Education, Disrupted

Education, Disrupted

Confronting sizable skills gaps, companies have stopped waiting for higher education to meet their rapidly shifting competitive needs.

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Traditional educational institutions and many business leaders are proving slow to respond to digitalization’s educational demands – resulting in massive skill shortfalls in the workforce and severe implications for organizations’ competitiveness. Education consultant Michael B. Horn’s alarming article for MIT Sloan Management Review describes both the crisis and some bold emerging solutions, and also speculates about the future shape of education in a digital world.


A shortage of skilled workers is forcing employers to take education into their own hands.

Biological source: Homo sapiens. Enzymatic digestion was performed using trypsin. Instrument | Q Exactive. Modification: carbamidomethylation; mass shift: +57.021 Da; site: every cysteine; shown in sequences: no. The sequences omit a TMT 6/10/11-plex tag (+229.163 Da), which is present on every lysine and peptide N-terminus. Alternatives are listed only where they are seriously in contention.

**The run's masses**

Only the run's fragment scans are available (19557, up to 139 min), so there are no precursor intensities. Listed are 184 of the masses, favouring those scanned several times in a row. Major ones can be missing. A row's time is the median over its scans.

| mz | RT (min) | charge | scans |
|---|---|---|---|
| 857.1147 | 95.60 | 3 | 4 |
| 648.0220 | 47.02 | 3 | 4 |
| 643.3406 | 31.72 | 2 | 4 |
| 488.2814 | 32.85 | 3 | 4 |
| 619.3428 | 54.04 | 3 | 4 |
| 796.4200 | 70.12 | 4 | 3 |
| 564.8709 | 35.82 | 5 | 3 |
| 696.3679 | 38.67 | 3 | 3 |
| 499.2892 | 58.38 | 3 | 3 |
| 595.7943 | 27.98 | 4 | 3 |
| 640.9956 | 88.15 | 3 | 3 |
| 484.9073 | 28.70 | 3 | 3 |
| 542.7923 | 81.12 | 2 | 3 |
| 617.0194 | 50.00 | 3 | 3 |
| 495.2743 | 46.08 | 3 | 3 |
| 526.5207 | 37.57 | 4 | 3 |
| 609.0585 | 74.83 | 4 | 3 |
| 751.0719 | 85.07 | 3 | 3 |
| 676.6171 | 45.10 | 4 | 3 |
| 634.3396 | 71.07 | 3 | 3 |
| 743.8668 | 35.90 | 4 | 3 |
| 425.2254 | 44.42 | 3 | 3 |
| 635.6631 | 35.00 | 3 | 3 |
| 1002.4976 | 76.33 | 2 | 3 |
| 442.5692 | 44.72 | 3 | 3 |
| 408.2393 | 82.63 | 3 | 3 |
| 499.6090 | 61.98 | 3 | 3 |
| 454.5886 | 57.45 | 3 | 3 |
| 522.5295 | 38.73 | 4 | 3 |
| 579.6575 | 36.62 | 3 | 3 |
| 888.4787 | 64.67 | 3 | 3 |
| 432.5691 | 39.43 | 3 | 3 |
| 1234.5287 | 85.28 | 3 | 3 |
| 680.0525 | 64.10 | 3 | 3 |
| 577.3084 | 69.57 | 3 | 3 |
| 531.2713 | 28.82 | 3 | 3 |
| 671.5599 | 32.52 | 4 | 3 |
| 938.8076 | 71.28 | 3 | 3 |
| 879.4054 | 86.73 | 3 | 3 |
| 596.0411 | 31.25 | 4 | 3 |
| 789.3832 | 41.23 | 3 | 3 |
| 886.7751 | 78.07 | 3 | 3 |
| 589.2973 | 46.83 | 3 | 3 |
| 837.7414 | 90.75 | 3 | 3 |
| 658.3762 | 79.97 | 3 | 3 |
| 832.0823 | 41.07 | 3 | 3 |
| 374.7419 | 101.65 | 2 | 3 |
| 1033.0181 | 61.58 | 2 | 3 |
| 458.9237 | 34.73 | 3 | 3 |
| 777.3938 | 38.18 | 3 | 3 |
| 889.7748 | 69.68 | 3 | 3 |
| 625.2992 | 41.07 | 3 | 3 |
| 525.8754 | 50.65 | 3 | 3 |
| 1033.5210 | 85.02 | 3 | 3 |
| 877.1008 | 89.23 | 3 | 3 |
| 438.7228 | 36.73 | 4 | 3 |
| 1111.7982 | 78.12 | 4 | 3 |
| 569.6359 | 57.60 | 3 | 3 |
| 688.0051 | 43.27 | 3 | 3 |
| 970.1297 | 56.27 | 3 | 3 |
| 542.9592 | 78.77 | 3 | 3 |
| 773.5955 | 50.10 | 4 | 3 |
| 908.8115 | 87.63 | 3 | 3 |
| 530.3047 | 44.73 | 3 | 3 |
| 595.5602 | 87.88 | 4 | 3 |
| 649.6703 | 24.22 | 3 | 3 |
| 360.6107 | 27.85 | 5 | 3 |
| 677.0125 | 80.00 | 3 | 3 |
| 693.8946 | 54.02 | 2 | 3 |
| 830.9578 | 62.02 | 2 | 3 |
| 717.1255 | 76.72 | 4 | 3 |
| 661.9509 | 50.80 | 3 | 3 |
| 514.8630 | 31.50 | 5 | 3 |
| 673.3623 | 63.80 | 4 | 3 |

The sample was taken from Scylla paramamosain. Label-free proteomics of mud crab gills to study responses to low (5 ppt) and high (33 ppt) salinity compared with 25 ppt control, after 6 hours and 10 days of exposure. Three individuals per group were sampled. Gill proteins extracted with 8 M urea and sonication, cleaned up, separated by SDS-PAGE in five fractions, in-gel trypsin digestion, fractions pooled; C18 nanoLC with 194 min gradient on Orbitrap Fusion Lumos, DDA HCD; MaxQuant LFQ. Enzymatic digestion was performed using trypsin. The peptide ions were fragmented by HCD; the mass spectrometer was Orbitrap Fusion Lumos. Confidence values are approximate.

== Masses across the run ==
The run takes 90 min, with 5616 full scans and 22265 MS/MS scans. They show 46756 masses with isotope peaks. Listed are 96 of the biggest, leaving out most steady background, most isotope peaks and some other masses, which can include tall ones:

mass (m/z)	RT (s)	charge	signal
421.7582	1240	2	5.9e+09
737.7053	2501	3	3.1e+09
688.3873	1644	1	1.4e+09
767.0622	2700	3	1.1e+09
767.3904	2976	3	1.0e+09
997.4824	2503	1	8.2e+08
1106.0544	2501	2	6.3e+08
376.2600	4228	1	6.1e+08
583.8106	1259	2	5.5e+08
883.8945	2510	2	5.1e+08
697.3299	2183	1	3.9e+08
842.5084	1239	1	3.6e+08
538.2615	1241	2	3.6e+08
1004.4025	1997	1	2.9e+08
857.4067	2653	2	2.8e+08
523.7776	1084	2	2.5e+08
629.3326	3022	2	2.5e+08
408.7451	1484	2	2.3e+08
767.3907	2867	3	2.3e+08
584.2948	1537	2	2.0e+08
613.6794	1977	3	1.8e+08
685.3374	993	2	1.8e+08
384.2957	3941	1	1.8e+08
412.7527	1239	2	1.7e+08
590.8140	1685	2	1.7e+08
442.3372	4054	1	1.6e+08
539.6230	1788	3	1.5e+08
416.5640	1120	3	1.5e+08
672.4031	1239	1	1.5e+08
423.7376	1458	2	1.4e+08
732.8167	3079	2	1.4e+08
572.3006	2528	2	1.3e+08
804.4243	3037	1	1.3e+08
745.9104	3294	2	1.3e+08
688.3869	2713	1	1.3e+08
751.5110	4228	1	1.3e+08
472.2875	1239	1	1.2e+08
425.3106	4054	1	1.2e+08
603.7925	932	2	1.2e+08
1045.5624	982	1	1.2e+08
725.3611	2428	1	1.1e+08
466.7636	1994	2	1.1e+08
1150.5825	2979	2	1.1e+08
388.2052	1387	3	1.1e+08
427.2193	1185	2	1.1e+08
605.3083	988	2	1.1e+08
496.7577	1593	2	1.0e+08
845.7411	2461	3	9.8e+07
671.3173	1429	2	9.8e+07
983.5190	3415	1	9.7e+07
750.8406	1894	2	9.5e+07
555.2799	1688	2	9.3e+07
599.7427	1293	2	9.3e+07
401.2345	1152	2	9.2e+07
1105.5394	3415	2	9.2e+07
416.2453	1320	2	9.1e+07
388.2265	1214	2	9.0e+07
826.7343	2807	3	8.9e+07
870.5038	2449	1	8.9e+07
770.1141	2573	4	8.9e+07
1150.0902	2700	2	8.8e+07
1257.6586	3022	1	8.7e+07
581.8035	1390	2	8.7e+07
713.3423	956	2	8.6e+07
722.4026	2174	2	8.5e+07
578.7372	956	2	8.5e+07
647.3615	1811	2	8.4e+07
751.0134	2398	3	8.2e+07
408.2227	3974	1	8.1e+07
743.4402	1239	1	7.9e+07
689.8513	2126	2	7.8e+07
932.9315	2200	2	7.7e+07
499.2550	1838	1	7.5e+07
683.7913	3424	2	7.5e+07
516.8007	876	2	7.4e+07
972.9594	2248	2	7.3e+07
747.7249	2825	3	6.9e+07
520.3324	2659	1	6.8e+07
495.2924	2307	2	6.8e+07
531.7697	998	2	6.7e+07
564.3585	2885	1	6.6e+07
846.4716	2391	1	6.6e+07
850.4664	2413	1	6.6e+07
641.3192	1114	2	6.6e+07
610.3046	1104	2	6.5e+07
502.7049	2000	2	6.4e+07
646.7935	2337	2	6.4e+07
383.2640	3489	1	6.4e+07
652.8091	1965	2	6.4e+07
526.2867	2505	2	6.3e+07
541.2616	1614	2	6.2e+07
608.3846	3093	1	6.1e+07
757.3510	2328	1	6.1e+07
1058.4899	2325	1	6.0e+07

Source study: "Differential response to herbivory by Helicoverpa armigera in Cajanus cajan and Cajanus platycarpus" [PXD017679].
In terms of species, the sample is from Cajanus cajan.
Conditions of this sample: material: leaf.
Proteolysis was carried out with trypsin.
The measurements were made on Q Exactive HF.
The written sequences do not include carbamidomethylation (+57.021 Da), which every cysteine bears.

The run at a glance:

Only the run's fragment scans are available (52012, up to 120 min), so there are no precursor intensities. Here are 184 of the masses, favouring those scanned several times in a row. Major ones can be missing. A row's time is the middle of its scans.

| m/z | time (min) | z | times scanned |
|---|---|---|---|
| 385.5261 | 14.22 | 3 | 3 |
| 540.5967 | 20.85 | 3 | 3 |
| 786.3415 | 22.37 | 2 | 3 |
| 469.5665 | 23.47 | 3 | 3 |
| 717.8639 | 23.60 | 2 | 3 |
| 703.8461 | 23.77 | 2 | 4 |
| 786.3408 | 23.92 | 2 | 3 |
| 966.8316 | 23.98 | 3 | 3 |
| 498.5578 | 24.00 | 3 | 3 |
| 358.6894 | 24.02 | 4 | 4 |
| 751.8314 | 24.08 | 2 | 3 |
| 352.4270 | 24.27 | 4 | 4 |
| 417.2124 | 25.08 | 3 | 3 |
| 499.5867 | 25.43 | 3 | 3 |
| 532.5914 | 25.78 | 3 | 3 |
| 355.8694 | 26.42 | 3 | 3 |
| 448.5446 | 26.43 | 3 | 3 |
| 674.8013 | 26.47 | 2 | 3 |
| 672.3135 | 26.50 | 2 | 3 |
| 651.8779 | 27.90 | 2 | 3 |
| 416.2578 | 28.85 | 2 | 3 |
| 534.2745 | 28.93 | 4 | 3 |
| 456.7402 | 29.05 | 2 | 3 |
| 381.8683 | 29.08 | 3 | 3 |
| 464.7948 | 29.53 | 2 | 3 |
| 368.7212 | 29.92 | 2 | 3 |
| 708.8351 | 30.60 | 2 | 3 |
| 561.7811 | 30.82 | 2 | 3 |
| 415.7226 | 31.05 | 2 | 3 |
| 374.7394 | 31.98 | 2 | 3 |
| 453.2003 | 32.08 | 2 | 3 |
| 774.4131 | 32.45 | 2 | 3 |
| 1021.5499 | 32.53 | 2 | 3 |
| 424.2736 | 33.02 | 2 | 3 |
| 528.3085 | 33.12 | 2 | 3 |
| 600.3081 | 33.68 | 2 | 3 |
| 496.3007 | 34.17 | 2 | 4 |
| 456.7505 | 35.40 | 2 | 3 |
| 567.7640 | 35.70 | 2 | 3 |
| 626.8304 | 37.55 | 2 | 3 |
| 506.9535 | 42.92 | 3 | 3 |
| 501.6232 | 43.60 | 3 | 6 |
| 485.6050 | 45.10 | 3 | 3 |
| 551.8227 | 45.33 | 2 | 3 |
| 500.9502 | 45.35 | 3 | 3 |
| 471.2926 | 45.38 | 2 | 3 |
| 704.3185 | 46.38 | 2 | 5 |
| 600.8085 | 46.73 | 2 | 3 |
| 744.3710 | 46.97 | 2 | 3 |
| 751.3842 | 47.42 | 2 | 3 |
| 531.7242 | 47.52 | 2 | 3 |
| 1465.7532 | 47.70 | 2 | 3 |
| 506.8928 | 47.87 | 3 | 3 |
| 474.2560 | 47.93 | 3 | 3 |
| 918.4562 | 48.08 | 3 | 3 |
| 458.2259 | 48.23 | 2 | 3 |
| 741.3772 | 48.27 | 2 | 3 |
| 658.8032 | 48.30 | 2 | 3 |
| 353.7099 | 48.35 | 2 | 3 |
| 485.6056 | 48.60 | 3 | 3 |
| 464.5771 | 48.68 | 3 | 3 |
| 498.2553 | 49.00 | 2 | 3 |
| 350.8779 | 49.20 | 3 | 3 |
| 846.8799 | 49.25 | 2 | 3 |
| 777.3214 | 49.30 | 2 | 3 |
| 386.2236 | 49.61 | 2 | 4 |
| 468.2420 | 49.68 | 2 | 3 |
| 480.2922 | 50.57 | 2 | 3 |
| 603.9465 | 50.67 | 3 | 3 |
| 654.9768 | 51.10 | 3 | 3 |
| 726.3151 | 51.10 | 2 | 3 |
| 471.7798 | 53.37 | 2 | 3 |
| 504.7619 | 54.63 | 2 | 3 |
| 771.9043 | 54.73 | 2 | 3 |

The traditional educational system is failing to prepare workers to fill roles in digitalized companies – and in this intensely competitive labor market, companies are struggling to hold on to key talent. An estimated seven million roles remain unfilled because applicants lack the necessary qualifications.

More than three out of four business leaders point to talent shortages as a top business threat, and more than 90% recognize the imperative to devise new talent strategies – but the majority of leaders admit they have taken no action. Institutions of higher education, too, have failed to offer adequate solutions.

Amazon is preparing to spend $700 million to train a third...

About the Author

Michael B. Horn is the chief strategy officer at the Entangled Group, an education venture studio, and cofounder of the Clayton Christensen Institute, a nonprofit think tank.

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